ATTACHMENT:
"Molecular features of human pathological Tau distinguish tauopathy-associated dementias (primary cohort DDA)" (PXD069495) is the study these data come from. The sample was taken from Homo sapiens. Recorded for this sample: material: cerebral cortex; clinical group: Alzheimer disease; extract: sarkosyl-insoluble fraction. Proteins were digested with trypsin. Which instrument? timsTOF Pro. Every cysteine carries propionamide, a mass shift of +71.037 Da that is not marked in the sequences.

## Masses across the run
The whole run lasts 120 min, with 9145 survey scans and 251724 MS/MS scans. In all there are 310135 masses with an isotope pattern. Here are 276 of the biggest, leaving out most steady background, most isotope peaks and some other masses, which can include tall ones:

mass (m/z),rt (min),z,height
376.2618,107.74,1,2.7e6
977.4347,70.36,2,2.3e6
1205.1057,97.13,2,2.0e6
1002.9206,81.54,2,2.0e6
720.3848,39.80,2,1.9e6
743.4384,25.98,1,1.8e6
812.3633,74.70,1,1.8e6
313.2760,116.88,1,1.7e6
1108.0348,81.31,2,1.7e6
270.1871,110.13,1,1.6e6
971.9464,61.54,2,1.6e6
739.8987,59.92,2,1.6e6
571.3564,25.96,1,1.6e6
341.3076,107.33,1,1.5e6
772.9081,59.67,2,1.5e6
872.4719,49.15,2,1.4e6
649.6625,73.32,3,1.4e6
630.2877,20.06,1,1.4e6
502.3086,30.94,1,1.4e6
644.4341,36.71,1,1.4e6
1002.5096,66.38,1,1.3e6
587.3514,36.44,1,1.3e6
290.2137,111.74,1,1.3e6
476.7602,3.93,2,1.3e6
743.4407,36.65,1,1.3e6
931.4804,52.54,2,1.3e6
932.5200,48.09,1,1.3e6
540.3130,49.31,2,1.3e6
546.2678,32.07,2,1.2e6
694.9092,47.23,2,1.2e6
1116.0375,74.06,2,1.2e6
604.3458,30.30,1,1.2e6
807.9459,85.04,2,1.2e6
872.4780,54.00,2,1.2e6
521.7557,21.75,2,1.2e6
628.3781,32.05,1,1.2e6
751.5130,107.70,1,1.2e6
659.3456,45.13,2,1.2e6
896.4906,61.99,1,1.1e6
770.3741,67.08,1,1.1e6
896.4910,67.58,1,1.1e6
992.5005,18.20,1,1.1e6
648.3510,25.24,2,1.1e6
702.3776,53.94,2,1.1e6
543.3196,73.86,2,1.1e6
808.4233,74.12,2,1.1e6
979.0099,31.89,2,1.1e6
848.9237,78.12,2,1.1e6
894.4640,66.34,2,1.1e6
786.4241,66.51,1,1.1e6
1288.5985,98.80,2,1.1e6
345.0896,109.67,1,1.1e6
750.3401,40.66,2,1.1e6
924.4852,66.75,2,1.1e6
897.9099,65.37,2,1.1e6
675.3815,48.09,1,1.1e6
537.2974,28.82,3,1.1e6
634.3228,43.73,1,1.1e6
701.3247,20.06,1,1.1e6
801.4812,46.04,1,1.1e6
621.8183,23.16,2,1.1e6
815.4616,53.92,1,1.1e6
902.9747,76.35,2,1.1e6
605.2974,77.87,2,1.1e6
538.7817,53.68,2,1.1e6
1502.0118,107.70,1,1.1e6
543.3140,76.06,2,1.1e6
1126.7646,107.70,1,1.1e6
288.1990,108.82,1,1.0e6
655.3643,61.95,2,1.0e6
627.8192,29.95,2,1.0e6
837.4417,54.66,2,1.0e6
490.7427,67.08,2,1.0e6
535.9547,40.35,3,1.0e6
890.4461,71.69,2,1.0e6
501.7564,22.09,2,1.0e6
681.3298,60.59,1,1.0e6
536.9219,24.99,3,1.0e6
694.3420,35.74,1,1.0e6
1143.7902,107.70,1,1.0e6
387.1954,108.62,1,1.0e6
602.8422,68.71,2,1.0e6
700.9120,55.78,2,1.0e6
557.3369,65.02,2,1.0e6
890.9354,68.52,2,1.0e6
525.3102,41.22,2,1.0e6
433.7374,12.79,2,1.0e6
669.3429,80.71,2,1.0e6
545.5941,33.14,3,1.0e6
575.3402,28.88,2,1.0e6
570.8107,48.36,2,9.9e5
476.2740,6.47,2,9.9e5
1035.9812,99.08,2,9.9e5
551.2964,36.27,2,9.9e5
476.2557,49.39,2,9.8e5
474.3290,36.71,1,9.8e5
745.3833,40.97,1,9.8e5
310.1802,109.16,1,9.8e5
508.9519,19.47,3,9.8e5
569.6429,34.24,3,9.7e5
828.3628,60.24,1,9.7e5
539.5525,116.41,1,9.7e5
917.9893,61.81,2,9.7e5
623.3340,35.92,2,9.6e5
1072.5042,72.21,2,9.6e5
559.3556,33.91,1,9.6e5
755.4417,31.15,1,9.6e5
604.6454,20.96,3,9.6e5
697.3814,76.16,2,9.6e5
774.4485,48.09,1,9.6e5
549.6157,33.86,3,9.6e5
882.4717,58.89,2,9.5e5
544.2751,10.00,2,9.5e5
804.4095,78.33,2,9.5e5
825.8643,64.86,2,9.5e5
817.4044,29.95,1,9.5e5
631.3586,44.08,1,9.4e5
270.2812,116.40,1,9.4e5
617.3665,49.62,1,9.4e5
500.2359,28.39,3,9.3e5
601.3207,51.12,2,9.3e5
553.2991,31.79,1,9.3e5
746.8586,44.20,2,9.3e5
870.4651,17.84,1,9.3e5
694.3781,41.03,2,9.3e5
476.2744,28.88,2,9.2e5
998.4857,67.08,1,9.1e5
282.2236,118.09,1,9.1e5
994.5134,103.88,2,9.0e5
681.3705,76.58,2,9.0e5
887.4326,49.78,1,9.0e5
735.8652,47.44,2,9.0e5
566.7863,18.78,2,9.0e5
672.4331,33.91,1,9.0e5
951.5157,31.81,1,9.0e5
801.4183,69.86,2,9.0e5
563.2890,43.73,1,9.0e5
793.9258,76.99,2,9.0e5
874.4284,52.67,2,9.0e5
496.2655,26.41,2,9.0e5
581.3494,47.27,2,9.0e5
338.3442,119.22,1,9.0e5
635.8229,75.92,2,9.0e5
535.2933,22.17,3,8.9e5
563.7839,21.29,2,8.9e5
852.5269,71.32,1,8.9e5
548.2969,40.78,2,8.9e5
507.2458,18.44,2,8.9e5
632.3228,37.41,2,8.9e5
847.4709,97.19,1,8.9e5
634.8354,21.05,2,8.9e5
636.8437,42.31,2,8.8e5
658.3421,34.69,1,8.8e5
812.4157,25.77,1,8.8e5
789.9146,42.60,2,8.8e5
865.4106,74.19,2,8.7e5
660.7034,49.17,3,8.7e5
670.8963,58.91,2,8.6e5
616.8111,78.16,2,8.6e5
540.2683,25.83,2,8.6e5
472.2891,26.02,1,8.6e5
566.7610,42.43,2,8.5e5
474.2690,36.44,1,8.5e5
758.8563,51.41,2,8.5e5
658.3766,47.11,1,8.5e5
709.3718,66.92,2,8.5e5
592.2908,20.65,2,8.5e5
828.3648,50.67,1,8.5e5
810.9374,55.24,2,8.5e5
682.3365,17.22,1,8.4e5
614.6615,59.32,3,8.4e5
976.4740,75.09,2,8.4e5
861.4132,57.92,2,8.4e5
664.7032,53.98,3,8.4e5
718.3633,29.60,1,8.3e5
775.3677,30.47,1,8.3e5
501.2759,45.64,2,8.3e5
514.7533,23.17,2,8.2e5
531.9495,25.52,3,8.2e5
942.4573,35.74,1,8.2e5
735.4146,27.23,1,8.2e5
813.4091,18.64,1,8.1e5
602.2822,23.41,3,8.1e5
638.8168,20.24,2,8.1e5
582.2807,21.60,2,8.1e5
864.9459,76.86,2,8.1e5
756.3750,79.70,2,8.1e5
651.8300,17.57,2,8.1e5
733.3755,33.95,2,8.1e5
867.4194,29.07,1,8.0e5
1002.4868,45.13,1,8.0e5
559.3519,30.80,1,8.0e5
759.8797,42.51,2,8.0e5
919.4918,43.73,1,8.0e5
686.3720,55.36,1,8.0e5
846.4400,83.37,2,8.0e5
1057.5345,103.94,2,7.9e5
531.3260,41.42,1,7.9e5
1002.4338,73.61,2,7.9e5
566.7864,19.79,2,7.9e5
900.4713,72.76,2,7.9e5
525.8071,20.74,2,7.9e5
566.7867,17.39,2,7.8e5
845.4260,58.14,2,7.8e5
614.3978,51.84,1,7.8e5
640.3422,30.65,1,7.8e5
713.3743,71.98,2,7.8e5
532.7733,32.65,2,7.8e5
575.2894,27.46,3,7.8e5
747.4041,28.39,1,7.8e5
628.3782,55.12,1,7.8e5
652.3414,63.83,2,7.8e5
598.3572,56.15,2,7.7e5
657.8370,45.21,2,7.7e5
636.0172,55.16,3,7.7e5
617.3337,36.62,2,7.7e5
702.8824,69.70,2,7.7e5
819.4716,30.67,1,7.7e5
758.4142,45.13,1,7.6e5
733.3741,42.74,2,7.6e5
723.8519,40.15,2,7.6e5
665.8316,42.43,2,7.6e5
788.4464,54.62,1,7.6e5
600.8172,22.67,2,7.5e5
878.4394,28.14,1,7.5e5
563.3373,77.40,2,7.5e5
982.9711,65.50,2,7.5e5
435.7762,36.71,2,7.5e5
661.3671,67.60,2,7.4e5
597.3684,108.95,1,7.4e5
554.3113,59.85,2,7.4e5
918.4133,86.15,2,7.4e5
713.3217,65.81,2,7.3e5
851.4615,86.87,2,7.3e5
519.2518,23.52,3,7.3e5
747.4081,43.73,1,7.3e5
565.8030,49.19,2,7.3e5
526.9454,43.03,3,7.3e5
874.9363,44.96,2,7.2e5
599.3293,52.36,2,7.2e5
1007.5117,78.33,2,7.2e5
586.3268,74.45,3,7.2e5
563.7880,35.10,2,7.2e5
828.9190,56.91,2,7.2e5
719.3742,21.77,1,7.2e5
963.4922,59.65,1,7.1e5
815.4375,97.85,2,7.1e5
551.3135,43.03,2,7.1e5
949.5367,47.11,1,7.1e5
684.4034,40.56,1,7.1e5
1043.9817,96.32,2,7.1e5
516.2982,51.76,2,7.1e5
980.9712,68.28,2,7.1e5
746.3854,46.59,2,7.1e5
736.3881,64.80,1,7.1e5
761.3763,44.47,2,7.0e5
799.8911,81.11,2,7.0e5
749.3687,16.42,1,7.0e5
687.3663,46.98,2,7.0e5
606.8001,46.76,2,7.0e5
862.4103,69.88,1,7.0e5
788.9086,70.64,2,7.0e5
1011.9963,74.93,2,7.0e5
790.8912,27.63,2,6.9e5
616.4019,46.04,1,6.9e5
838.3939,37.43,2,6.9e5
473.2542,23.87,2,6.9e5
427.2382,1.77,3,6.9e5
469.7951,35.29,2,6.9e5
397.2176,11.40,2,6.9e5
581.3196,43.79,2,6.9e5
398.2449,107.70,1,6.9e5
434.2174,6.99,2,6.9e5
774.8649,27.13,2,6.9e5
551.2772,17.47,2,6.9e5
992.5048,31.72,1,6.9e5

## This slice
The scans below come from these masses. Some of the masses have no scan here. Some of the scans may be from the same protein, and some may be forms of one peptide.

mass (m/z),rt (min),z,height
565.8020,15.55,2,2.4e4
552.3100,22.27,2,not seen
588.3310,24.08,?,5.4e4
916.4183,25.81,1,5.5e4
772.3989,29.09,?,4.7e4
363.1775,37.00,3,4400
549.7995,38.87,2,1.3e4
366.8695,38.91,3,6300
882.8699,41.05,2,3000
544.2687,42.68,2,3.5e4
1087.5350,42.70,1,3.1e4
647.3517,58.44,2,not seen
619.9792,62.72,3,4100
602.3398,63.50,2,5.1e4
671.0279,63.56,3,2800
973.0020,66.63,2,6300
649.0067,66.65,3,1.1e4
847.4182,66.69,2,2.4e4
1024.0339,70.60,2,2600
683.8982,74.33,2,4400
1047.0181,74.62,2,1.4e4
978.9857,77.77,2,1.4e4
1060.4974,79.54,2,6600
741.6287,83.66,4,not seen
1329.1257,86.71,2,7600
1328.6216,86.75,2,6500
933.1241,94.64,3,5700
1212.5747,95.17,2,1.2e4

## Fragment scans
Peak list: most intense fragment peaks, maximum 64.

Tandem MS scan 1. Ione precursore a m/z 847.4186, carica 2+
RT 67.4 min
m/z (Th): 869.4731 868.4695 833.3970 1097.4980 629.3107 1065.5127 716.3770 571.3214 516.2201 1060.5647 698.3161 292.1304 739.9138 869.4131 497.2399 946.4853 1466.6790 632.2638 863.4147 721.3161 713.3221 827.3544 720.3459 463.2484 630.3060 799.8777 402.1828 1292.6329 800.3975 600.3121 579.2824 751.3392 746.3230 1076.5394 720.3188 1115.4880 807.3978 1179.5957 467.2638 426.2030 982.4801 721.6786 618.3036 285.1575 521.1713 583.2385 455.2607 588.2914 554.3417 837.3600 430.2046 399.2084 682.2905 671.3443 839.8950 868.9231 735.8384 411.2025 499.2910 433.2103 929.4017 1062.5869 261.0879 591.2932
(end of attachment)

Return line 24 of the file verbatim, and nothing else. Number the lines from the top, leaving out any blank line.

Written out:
644.4341,36.71,1,1.4e6